For genetic analysis of hypothyroidism, SNP’s for TSH-receptor, DIO1, DIO2, and T3-receptor beta genes are employed for polymorphic analysis. The genetic determinants of NIDDM are SNP’s for HNF4α, Calpain 10, Glucagon receptor, glucokinase, and several insulin actions’ (INS) genes. Both hypothyroidism and NIDDM are typically associated with an increased level of serum triglycerides. Hypothyroidism in a healthy person is linked with an increase in serum total cholesterol, low-density lipoprotein (LDL), and apolipoprotein A-1 (Samollow et al., 2004, p. 3276). These conditions stimulate hepatic tissue to produce glucose from fatty acids via gluconeogenesis and enhance insulin resistance, which means not allowing insulin to bind to the receptors so that glucose metabolism is prevented. As a result, it leads to hyperglycemia. Insulin resistance in the case of NIDDM provokes hypertriglyceridemia and hyperlipoproteinemia and increases the level of LDL. Therefore, hypothyroid conditions in NIDDM patients can bring about severe hyperlipoproteinemia and eruptive xanthomas, and rouleaux formation in RBCs. In simple words, these are fat deposits in blood cells, and when in excess, they start to erupt from ruptured skin (Park et al. 2005, p. 502-503). In this particular case study, plasma LDL, cholesterol, and triglyceride concentration were found elevated but HDL level was unchanged. Elevated plasma LDL was related to impaired clearance of LDL due to decrease LDL receptor expression. A decrease in lipoprotein lipase activity resulted in enhanced triglycerides. In another investigation (Chubb, Davis, and Davis, 2005, pp. 5317-5320), it was examined whether insulin resistance in diabetics modifies the association between thyroid dysfunction and lipid parameters. The study revealed the prevalence of one hypothyroidism incidence in twelve type-2 diabetic patients. Usually, these disorders lead to an increase in serum TSH content while causing high insulin resistance. Usually, a fasting glucose tolerance test is recommended for type-2 diabetes, but considering the implication on lipid disorder and thyroid malfunction, TSH levels were included in routine diabetes tests. This enhances markedly the lipid risk factors, which in turn increase the cardiovascular risk. Consequently, more severe conditions like hypertension, hyperinsulinemia, dyslipidemia, visceral obesity, hypercoagulability, and microalbuminuria may emerge. Thyroid disorders may also severely affect diabetes management, e.g. hypothyroidism may retard the insulin requirement by the patient. The hypothyroidism treatment medications like fenofibrate, levothyroxine, and hypoglycemia agents were found to bring the lipid status to normal in diabetic patients.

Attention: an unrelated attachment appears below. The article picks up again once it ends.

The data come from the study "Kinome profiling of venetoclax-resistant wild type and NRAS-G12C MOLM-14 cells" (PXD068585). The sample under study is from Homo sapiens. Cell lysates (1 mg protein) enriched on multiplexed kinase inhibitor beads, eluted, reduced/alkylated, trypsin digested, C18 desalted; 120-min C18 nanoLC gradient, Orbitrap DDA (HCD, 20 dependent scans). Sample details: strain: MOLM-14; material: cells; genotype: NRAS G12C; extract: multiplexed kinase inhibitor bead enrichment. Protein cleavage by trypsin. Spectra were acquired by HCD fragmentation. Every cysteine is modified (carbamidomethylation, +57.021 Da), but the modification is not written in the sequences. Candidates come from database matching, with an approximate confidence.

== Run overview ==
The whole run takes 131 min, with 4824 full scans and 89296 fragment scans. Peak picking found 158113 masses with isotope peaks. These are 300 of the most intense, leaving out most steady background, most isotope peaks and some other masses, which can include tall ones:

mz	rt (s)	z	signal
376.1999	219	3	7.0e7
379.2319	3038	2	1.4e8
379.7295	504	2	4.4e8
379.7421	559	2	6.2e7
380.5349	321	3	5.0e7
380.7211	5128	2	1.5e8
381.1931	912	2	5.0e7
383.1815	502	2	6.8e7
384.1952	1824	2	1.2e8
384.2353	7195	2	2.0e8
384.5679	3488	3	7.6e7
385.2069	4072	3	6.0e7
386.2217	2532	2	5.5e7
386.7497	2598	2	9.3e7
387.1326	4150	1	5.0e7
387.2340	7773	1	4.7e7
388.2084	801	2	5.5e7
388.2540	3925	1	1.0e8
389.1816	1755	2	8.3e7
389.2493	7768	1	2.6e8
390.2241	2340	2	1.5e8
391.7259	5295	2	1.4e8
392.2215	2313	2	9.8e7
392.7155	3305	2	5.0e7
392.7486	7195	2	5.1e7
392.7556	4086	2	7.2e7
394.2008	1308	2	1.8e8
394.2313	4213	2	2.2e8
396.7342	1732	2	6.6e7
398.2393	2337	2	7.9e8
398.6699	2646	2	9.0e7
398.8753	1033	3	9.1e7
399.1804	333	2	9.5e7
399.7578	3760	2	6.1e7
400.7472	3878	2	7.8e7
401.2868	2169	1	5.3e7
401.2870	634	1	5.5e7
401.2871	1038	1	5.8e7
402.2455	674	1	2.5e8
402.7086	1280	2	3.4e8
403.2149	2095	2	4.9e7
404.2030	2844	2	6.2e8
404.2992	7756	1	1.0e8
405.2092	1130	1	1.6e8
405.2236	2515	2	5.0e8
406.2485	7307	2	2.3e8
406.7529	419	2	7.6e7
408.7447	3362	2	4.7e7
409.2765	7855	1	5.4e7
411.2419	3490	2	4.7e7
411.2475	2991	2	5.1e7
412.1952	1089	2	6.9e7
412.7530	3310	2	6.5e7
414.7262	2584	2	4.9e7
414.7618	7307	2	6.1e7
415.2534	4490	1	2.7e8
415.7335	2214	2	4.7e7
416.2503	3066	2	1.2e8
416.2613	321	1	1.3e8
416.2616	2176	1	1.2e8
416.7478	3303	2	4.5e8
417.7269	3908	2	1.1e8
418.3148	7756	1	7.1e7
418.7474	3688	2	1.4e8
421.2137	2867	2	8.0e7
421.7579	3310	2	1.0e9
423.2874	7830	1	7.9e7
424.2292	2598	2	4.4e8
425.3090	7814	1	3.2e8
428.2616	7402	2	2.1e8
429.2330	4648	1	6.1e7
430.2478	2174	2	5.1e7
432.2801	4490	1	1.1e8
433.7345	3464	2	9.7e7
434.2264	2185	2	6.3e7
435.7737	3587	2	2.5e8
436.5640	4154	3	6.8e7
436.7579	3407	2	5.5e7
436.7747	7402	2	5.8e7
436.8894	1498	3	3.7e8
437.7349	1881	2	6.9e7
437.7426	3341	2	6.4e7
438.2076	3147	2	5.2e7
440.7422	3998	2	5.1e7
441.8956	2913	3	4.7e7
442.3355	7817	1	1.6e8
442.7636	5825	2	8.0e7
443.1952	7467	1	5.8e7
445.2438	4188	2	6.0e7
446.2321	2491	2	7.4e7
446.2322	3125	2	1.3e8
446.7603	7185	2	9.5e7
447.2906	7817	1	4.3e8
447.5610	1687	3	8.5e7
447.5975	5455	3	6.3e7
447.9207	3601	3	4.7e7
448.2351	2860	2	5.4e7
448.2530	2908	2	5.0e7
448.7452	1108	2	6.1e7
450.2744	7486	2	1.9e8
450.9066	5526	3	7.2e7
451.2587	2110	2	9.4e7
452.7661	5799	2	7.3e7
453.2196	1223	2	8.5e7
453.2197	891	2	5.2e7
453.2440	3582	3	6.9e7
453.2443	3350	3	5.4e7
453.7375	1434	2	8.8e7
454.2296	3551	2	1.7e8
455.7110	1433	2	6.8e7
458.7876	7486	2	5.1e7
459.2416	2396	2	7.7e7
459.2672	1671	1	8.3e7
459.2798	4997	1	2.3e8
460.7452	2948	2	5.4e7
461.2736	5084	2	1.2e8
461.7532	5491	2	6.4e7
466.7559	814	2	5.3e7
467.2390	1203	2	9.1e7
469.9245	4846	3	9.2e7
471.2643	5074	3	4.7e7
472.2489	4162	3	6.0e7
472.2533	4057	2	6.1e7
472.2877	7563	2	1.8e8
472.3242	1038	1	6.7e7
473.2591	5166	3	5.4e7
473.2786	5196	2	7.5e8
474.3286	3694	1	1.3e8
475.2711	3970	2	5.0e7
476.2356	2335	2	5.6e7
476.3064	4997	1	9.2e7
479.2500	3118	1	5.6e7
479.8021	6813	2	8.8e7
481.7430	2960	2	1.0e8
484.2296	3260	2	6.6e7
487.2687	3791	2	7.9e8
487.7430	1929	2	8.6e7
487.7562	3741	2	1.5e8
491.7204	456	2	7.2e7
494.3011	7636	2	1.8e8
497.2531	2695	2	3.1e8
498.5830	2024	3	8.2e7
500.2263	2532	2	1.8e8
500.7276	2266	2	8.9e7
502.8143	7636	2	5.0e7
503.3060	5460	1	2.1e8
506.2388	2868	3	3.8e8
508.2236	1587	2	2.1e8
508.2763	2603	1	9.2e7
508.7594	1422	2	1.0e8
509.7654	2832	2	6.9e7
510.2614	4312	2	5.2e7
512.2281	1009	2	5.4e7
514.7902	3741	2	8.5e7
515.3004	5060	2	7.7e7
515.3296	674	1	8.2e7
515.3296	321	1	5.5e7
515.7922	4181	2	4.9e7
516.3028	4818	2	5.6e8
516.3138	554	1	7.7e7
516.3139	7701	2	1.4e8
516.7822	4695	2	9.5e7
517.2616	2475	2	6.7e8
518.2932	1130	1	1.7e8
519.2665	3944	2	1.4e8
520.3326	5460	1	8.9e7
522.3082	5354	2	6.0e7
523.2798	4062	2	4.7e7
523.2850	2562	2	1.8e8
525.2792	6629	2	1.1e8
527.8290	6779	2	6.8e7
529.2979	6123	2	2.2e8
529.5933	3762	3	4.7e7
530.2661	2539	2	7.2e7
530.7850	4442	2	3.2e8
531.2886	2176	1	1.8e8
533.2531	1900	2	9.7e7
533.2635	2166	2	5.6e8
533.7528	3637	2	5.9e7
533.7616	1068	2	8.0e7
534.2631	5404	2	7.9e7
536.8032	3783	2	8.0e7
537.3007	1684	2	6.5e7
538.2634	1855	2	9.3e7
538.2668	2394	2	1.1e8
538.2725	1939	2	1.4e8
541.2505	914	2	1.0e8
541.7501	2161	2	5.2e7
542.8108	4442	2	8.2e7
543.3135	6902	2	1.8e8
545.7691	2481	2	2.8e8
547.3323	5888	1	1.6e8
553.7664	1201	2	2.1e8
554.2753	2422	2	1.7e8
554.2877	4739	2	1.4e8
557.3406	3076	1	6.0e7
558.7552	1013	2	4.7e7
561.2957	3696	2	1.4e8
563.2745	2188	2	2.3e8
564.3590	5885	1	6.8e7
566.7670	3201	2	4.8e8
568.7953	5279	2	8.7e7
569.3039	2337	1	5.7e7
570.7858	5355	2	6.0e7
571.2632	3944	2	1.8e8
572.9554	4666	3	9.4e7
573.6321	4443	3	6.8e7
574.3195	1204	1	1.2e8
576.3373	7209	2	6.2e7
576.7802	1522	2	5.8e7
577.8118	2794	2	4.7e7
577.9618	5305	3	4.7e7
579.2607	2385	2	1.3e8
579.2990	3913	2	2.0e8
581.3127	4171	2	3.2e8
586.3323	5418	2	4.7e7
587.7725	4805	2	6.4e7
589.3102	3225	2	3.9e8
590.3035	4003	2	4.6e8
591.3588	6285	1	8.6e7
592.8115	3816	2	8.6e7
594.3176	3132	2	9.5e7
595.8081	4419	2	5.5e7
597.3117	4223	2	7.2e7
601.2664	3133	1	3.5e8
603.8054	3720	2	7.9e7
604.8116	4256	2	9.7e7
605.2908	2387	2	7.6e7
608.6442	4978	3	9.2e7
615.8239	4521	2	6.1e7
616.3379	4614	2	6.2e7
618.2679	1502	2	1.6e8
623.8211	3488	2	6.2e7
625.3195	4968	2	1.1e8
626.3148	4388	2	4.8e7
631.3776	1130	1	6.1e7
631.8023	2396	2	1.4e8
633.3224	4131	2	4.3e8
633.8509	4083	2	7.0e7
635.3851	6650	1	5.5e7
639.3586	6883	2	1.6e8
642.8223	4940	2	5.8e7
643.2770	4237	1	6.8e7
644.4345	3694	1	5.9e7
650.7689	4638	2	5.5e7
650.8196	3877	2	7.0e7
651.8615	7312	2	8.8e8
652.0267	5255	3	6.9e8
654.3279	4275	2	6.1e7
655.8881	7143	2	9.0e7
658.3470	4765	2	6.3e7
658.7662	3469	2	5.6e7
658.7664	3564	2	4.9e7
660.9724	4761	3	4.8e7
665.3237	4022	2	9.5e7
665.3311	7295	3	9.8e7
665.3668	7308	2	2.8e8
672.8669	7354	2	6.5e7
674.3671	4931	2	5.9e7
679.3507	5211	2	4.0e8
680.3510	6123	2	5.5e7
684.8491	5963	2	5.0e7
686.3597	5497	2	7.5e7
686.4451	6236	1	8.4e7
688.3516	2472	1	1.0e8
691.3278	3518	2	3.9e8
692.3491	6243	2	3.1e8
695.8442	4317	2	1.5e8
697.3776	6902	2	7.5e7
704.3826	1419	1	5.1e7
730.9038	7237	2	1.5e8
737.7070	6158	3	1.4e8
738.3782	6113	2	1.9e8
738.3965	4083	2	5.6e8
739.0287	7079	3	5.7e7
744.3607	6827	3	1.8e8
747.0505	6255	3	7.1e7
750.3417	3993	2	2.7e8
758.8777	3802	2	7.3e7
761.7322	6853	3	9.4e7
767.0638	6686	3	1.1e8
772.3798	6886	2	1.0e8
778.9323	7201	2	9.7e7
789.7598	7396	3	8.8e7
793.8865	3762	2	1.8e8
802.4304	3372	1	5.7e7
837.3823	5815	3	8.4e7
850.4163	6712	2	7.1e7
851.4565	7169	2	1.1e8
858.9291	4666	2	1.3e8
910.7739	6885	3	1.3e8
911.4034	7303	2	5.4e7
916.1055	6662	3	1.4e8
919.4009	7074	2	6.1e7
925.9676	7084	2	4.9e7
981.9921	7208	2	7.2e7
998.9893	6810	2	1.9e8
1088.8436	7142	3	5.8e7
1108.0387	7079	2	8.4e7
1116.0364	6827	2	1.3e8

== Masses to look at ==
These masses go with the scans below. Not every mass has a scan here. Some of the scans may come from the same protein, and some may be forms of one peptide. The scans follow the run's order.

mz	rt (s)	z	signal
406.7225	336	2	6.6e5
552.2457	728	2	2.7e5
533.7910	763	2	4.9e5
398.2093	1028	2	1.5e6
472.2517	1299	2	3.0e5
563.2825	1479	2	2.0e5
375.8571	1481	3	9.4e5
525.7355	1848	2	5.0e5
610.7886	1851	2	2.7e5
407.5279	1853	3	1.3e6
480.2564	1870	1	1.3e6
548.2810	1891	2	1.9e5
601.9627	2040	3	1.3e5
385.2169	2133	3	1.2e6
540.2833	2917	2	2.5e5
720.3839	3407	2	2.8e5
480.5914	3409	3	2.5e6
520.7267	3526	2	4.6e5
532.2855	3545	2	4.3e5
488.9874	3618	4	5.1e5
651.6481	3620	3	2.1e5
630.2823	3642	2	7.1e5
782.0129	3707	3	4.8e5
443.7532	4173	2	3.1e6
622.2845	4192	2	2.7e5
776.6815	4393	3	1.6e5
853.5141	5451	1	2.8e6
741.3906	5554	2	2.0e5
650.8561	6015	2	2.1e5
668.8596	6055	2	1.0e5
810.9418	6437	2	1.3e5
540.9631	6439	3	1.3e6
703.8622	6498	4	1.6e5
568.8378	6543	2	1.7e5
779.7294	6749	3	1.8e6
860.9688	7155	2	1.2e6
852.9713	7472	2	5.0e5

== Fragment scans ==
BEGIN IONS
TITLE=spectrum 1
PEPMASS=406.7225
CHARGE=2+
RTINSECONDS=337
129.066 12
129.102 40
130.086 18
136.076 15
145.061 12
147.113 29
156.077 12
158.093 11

In conclusion, the Mexican origin people living in Texas, already with a high incidence of type-2 diabetes, may also have a high proportion of hypothyroidism. These endocrine malfunctions especially in obese people may cause lipid metabolism disorders, and consequently more serious problems like coronary heart disease.
Chubb, SAP, Davis, WA & Davis, TME 2005,’Interactions among Thyroid Function, Insulin Sensitivity, and Serum Lipid Concentrations: The Fremantle Diabetes Study’, Journal of Clinical Endocrinology & Metabolism, vol. 90, no. 9, pp. 5317–5320.
Lehman, DM, Richardson, DK, Jenkinson, CP, Hunt, KJ, Dyer, TD, Leach, RJ, Arya, R, Abboud, HE, Blangero, J, Duggirala, R & Stern, M 2007, ‘P2 Promoter Variants of the Hepatocyte Nuclear Factor 4 Gene Are Associated With Type 2 Diabetes in Mexican Americans’, Diabetes, vol. 56, pp. 513–517.
Park, JR, Jung, TS, Jung, JH, Lee, GW, Kim, MA, Park, K-J, Kim, DR, Chang, S-H, Chung, S & Hahm, JR 2005, ‘A Case of Hypothyroidism and Type 2 Diabetes Associated with Type V Hyperlipoproteinemia and Eruptive Xanthomas’, Journal of Korean Medical Science, vol. 20, pp. 502-505.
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Permutt, MA, Wasson, J & Cox, N 2005, ‘Genetic epidemiology of diabetes’, Journal of Clinical Investigation, vol. 115, no. 6, pp. 1431-1439.
Samollow, PB, Perez, G, Kammerer, CM, Finegold, D, Zwartjes, PW, Havill, LM, Comuzzie, AG, Mahaney, MC, Goering, HH, Blangero, J, Folley, TP & Barmada, MM 2004, ‘Genetic and Environmental Influences on Thyroid Hormone Variation in Mexican Americans’, Journal of Clinical Endocrinology and Metabolism, vol. 89, pp 3276–3284.
Texas Department of State Health Services 2007. Texas Community Diabetes Surveys – Summary Report. Web.